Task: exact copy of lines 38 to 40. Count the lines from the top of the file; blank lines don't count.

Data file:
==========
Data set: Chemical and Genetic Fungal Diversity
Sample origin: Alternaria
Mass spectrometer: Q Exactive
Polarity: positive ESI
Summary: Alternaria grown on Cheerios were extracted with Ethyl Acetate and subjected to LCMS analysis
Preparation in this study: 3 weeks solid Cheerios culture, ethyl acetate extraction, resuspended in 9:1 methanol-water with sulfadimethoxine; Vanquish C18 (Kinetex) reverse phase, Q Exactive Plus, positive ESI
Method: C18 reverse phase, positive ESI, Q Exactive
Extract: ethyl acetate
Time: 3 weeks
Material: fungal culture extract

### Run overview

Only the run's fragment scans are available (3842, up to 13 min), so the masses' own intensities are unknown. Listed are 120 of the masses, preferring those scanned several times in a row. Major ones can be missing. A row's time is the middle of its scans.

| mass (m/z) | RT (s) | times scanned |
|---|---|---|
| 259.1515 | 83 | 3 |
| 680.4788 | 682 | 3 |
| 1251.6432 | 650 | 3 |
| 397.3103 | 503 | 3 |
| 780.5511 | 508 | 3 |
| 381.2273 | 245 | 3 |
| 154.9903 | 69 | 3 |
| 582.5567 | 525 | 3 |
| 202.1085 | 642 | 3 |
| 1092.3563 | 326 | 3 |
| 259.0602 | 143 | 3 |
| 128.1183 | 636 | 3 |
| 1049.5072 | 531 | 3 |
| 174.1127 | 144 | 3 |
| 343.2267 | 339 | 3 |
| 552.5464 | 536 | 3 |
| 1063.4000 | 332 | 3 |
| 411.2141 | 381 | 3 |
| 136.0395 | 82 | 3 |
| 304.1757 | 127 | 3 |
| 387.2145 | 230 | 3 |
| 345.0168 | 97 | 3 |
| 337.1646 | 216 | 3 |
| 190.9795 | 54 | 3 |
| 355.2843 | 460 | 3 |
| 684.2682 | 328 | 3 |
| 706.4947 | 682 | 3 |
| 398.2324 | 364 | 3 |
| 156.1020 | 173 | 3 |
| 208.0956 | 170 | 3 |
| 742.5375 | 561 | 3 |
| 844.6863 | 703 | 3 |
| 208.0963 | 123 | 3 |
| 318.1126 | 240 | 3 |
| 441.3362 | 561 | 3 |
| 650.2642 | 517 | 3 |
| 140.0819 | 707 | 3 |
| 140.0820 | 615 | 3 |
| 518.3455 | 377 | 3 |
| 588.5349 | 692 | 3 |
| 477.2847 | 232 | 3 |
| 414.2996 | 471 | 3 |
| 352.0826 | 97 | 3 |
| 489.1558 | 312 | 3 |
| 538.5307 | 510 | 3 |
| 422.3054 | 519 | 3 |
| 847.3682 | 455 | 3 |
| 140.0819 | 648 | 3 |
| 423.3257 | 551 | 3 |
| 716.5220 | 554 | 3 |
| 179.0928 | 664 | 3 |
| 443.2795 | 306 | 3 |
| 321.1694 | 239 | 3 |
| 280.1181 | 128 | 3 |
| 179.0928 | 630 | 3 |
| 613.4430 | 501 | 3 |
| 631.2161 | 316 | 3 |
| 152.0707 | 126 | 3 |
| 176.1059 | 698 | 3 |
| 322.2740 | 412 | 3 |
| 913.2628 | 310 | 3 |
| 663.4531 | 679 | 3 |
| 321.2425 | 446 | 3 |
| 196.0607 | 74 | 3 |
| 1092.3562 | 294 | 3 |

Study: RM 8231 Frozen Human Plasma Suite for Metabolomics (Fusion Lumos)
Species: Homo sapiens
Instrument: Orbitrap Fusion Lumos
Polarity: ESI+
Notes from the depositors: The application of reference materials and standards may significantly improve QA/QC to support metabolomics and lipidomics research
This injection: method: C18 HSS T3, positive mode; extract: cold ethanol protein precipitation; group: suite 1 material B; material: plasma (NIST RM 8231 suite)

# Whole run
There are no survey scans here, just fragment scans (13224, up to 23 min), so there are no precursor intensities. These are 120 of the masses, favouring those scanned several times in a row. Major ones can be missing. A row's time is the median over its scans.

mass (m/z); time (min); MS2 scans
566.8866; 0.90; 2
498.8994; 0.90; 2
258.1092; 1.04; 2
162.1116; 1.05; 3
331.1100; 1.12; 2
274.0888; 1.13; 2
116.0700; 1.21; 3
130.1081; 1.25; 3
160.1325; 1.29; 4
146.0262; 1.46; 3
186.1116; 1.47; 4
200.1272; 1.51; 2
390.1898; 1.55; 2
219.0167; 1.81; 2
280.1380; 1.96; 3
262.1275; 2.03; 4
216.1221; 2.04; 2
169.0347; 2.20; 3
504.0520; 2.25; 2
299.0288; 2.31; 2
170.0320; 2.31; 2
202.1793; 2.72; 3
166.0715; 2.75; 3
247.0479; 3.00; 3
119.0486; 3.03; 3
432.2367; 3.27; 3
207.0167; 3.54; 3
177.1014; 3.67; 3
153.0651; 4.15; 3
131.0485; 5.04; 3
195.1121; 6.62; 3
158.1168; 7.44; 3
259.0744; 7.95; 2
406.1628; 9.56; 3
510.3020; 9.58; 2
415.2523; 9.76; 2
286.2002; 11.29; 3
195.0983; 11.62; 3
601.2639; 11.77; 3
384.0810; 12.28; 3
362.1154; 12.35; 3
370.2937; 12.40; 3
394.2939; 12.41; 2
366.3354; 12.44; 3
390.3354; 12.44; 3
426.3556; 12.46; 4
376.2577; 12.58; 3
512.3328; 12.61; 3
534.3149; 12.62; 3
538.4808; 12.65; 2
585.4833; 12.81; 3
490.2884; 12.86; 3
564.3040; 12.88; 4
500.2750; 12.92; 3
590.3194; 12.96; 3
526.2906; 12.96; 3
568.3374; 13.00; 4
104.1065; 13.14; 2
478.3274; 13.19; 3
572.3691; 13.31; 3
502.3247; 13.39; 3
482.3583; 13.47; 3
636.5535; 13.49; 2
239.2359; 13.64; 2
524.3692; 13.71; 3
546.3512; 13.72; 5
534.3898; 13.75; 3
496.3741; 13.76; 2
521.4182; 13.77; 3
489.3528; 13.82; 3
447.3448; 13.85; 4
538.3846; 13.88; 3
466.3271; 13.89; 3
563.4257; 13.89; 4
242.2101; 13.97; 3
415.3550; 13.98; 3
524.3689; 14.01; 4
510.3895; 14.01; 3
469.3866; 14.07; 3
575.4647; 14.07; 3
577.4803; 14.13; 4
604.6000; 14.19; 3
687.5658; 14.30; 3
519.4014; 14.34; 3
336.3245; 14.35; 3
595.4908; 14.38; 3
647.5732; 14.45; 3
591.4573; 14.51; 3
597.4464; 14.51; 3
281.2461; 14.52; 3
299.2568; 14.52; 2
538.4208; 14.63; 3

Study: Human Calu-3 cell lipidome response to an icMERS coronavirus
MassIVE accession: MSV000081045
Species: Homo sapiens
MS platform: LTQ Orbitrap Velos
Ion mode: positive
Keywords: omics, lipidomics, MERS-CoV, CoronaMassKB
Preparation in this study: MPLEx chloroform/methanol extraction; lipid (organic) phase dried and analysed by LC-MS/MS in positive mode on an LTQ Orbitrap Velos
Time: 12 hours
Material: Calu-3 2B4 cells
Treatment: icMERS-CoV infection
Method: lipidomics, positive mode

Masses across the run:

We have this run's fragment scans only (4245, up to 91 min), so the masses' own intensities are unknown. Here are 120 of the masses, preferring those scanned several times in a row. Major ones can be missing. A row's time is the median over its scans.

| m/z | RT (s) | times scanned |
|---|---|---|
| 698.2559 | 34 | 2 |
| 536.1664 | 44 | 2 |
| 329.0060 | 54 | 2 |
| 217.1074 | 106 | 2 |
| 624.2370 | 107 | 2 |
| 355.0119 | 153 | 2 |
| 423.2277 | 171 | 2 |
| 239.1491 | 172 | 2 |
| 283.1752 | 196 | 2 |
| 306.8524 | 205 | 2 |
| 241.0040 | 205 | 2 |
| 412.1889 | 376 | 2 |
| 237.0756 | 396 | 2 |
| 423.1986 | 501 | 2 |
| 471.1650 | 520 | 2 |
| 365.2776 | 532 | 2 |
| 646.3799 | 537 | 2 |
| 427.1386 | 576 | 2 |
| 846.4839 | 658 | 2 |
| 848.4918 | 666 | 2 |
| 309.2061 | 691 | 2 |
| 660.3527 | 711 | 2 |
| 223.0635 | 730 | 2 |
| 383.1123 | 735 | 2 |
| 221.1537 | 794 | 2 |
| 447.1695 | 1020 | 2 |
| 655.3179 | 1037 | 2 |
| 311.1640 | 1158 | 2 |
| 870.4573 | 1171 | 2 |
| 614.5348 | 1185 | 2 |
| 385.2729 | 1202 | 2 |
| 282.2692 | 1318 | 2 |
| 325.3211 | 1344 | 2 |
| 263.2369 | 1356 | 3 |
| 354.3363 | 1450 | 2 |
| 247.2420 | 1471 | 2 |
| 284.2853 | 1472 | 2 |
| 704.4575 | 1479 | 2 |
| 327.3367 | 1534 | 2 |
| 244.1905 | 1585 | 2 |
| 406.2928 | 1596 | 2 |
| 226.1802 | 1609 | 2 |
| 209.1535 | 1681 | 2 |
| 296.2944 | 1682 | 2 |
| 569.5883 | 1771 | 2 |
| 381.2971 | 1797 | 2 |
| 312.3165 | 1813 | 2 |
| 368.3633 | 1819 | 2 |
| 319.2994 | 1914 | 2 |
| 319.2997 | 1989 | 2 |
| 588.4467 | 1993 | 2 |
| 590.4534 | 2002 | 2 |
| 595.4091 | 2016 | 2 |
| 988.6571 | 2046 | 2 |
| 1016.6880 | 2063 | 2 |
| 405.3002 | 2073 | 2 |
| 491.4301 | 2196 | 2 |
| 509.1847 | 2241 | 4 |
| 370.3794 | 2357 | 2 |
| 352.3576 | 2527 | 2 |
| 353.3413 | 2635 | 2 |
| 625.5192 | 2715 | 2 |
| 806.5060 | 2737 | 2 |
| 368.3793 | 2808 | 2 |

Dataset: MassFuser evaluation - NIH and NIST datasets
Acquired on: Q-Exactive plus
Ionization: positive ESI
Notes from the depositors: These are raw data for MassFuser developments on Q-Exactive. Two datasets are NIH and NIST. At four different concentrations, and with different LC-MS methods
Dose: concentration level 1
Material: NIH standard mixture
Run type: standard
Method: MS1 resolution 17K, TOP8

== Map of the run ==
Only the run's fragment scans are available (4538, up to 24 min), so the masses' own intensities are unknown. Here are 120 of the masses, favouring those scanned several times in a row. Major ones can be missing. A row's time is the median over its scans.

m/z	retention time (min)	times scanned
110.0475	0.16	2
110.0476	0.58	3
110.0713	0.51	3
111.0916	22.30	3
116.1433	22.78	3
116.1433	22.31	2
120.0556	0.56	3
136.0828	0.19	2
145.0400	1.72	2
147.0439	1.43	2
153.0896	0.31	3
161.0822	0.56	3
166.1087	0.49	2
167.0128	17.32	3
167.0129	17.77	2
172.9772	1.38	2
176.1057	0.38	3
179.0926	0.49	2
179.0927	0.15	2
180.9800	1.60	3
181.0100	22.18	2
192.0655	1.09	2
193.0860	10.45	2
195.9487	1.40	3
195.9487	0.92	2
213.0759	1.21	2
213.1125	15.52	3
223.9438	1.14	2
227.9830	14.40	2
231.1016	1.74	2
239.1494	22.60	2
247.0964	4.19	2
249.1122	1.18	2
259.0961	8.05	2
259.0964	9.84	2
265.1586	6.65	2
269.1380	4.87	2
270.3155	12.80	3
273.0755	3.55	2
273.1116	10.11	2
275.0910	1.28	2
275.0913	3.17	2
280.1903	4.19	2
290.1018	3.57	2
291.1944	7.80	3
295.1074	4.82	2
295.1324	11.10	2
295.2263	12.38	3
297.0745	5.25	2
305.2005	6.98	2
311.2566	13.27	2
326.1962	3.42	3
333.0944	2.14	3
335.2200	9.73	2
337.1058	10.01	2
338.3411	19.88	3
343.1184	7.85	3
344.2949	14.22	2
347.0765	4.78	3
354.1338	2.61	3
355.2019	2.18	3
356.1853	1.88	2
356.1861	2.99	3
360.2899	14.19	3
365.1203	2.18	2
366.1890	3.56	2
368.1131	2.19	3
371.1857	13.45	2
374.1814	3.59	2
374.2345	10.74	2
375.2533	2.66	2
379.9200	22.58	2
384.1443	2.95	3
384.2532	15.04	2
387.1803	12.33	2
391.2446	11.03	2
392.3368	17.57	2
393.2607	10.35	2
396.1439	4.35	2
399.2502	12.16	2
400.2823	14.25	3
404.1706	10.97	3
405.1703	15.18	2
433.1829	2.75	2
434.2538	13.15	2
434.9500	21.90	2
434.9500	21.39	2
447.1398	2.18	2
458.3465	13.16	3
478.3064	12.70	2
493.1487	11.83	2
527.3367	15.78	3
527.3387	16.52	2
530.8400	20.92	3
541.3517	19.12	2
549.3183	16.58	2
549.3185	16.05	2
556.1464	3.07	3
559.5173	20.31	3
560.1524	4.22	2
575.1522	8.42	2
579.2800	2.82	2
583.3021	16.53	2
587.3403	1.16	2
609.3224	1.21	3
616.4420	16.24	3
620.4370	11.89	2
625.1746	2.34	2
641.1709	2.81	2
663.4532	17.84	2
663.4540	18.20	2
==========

| 190.9795 | 54 | 3 |
| 355.2843 | 460 | 3 |
| 684.2682 | 328 | 3 |